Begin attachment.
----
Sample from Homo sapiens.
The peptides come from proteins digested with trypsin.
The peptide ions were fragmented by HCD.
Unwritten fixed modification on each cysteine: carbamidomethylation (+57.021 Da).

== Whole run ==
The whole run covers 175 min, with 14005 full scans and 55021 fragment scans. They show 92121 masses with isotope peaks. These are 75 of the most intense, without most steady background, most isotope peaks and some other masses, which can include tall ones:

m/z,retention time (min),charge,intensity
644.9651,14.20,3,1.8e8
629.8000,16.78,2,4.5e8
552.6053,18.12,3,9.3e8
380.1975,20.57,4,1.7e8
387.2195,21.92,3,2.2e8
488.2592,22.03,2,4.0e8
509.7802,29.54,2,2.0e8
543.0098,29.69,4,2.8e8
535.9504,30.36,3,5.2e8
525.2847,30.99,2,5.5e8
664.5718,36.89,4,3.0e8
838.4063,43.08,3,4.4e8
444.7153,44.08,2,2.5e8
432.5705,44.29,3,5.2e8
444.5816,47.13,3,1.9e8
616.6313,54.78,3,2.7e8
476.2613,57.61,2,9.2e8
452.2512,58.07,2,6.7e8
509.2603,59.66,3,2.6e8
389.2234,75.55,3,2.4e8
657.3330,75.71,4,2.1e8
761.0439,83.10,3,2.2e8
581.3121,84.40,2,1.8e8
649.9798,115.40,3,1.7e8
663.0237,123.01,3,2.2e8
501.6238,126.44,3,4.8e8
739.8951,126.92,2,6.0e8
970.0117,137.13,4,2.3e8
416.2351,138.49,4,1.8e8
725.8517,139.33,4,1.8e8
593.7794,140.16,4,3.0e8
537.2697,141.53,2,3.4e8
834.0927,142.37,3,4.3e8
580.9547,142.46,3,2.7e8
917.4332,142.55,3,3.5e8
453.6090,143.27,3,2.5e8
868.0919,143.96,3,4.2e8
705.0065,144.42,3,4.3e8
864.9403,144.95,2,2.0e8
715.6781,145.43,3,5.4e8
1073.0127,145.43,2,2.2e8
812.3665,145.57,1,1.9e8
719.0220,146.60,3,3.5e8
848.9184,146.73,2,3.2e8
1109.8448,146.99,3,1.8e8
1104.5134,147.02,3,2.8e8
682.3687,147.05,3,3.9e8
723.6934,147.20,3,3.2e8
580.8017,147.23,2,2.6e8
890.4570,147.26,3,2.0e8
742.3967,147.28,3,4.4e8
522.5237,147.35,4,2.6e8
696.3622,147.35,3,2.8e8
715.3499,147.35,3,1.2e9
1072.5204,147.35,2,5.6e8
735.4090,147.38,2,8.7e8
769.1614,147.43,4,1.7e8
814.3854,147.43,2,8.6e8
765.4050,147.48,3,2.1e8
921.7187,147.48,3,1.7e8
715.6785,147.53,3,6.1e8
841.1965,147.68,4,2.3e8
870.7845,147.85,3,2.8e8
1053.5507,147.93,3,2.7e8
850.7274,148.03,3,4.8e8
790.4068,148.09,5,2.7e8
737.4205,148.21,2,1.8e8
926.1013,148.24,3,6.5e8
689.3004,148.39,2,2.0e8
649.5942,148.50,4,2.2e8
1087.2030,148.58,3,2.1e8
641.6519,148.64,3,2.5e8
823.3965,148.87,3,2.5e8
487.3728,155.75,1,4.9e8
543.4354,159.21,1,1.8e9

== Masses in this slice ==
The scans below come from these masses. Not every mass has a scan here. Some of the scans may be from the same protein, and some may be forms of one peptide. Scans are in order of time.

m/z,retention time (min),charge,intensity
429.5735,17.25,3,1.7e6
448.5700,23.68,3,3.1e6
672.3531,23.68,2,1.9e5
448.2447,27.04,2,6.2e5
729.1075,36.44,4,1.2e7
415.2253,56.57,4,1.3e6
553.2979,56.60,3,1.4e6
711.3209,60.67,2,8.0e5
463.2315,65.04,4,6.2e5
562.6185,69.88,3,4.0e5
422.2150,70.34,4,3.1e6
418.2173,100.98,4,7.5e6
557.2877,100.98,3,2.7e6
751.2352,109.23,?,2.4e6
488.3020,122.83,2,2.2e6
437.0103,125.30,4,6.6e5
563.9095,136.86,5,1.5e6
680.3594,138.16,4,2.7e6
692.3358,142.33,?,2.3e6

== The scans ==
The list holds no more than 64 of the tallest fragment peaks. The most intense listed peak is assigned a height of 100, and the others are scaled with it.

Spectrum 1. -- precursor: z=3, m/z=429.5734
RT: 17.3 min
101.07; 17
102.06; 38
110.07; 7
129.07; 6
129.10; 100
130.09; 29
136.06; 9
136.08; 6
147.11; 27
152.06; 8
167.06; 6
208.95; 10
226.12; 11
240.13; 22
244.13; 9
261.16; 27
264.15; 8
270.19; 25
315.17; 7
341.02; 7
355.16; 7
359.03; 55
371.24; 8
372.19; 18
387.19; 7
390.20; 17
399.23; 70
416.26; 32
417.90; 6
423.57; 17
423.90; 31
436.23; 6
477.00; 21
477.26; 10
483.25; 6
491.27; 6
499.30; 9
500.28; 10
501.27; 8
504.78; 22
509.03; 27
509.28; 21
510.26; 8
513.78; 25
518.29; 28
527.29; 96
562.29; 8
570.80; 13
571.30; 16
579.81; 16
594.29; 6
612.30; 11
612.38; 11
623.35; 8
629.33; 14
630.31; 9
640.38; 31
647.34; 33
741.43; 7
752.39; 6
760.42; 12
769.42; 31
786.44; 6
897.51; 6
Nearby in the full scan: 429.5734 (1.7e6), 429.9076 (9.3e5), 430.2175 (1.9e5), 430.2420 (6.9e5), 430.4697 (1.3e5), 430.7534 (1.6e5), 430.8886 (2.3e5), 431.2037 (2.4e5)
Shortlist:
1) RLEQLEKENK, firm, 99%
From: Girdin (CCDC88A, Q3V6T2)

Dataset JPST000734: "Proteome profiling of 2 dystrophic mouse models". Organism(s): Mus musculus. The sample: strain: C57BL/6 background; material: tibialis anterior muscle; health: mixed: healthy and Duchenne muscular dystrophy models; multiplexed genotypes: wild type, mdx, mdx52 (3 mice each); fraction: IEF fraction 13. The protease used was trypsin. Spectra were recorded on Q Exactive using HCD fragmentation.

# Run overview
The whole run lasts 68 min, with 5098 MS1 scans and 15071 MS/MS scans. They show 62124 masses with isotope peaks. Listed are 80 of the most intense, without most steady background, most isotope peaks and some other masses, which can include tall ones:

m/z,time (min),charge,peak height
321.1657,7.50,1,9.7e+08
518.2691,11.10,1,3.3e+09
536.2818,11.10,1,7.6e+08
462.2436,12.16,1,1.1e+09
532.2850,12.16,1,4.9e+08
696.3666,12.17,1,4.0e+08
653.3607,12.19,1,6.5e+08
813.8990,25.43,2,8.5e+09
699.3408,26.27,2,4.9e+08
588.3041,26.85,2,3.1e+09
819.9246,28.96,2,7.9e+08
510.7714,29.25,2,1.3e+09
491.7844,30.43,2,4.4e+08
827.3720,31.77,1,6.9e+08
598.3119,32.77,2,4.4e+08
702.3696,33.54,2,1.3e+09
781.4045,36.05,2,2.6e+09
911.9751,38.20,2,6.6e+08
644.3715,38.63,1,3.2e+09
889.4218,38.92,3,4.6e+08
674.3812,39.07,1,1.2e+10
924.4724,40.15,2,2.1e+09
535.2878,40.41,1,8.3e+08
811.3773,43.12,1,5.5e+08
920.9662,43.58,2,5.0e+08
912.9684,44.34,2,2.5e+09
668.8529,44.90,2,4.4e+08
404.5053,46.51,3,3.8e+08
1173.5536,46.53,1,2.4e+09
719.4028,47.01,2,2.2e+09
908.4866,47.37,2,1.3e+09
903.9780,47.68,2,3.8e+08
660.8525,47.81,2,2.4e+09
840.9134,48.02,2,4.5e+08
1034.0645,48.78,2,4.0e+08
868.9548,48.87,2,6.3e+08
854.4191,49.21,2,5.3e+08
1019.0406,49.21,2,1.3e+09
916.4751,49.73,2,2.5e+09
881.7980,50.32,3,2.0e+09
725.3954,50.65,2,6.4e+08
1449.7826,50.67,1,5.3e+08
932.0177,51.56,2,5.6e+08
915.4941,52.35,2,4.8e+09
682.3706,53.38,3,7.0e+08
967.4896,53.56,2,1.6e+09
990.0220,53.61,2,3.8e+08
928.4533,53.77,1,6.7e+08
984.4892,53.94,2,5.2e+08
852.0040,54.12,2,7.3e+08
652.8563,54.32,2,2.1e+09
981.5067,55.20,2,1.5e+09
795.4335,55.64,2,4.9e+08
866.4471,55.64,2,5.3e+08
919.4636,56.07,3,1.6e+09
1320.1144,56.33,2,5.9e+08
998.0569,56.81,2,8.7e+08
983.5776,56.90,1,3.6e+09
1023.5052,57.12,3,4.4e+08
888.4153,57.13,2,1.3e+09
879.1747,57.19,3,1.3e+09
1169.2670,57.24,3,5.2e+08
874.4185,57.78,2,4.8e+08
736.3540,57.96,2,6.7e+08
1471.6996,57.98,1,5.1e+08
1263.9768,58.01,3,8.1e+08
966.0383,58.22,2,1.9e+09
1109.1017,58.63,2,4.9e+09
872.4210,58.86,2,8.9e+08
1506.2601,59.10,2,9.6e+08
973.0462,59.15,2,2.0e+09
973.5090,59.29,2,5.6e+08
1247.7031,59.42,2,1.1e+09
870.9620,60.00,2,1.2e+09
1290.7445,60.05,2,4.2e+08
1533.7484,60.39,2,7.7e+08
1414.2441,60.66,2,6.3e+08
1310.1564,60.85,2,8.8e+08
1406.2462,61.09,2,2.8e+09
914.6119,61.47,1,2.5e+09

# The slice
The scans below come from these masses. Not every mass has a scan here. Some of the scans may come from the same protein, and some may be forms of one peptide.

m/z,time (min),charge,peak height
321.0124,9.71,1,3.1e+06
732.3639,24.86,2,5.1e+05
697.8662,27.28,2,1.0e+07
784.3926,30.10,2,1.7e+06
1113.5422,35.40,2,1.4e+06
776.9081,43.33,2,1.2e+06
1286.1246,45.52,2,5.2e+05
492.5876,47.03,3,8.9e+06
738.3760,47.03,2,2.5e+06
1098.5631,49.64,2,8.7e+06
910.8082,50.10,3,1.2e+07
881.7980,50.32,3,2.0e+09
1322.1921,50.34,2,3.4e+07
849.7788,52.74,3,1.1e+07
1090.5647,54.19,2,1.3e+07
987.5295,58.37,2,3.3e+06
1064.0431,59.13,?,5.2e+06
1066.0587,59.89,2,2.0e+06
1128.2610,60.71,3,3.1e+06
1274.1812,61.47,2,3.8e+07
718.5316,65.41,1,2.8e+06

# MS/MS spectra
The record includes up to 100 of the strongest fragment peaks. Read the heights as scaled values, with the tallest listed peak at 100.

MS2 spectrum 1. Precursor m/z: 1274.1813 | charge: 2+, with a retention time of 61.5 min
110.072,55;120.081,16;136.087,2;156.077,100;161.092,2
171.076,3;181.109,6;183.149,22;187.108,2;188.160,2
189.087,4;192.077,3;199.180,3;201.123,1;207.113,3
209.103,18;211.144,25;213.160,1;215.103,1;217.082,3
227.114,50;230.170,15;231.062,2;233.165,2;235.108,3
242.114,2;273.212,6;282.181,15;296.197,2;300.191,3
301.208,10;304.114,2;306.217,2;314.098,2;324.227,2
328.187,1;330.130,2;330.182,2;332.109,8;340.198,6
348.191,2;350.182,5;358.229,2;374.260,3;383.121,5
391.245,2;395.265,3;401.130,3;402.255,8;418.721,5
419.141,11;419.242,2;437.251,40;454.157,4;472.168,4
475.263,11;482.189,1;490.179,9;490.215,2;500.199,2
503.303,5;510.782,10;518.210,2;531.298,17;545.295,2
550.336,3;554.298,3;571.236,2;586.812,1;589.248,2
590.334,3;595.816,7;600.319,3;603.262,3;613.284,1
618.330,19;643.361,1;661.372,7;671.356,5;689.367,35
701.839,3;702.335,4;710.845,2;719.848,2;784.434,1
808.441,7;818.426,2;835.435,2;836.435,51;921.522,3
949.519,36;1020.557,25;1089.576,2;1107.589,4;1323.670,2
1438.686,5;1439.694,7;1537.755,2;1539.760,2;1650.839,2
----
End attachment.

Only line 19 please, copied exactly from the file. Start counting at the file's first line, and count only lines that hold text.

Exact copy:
838.4063,43.08,3,4.4e8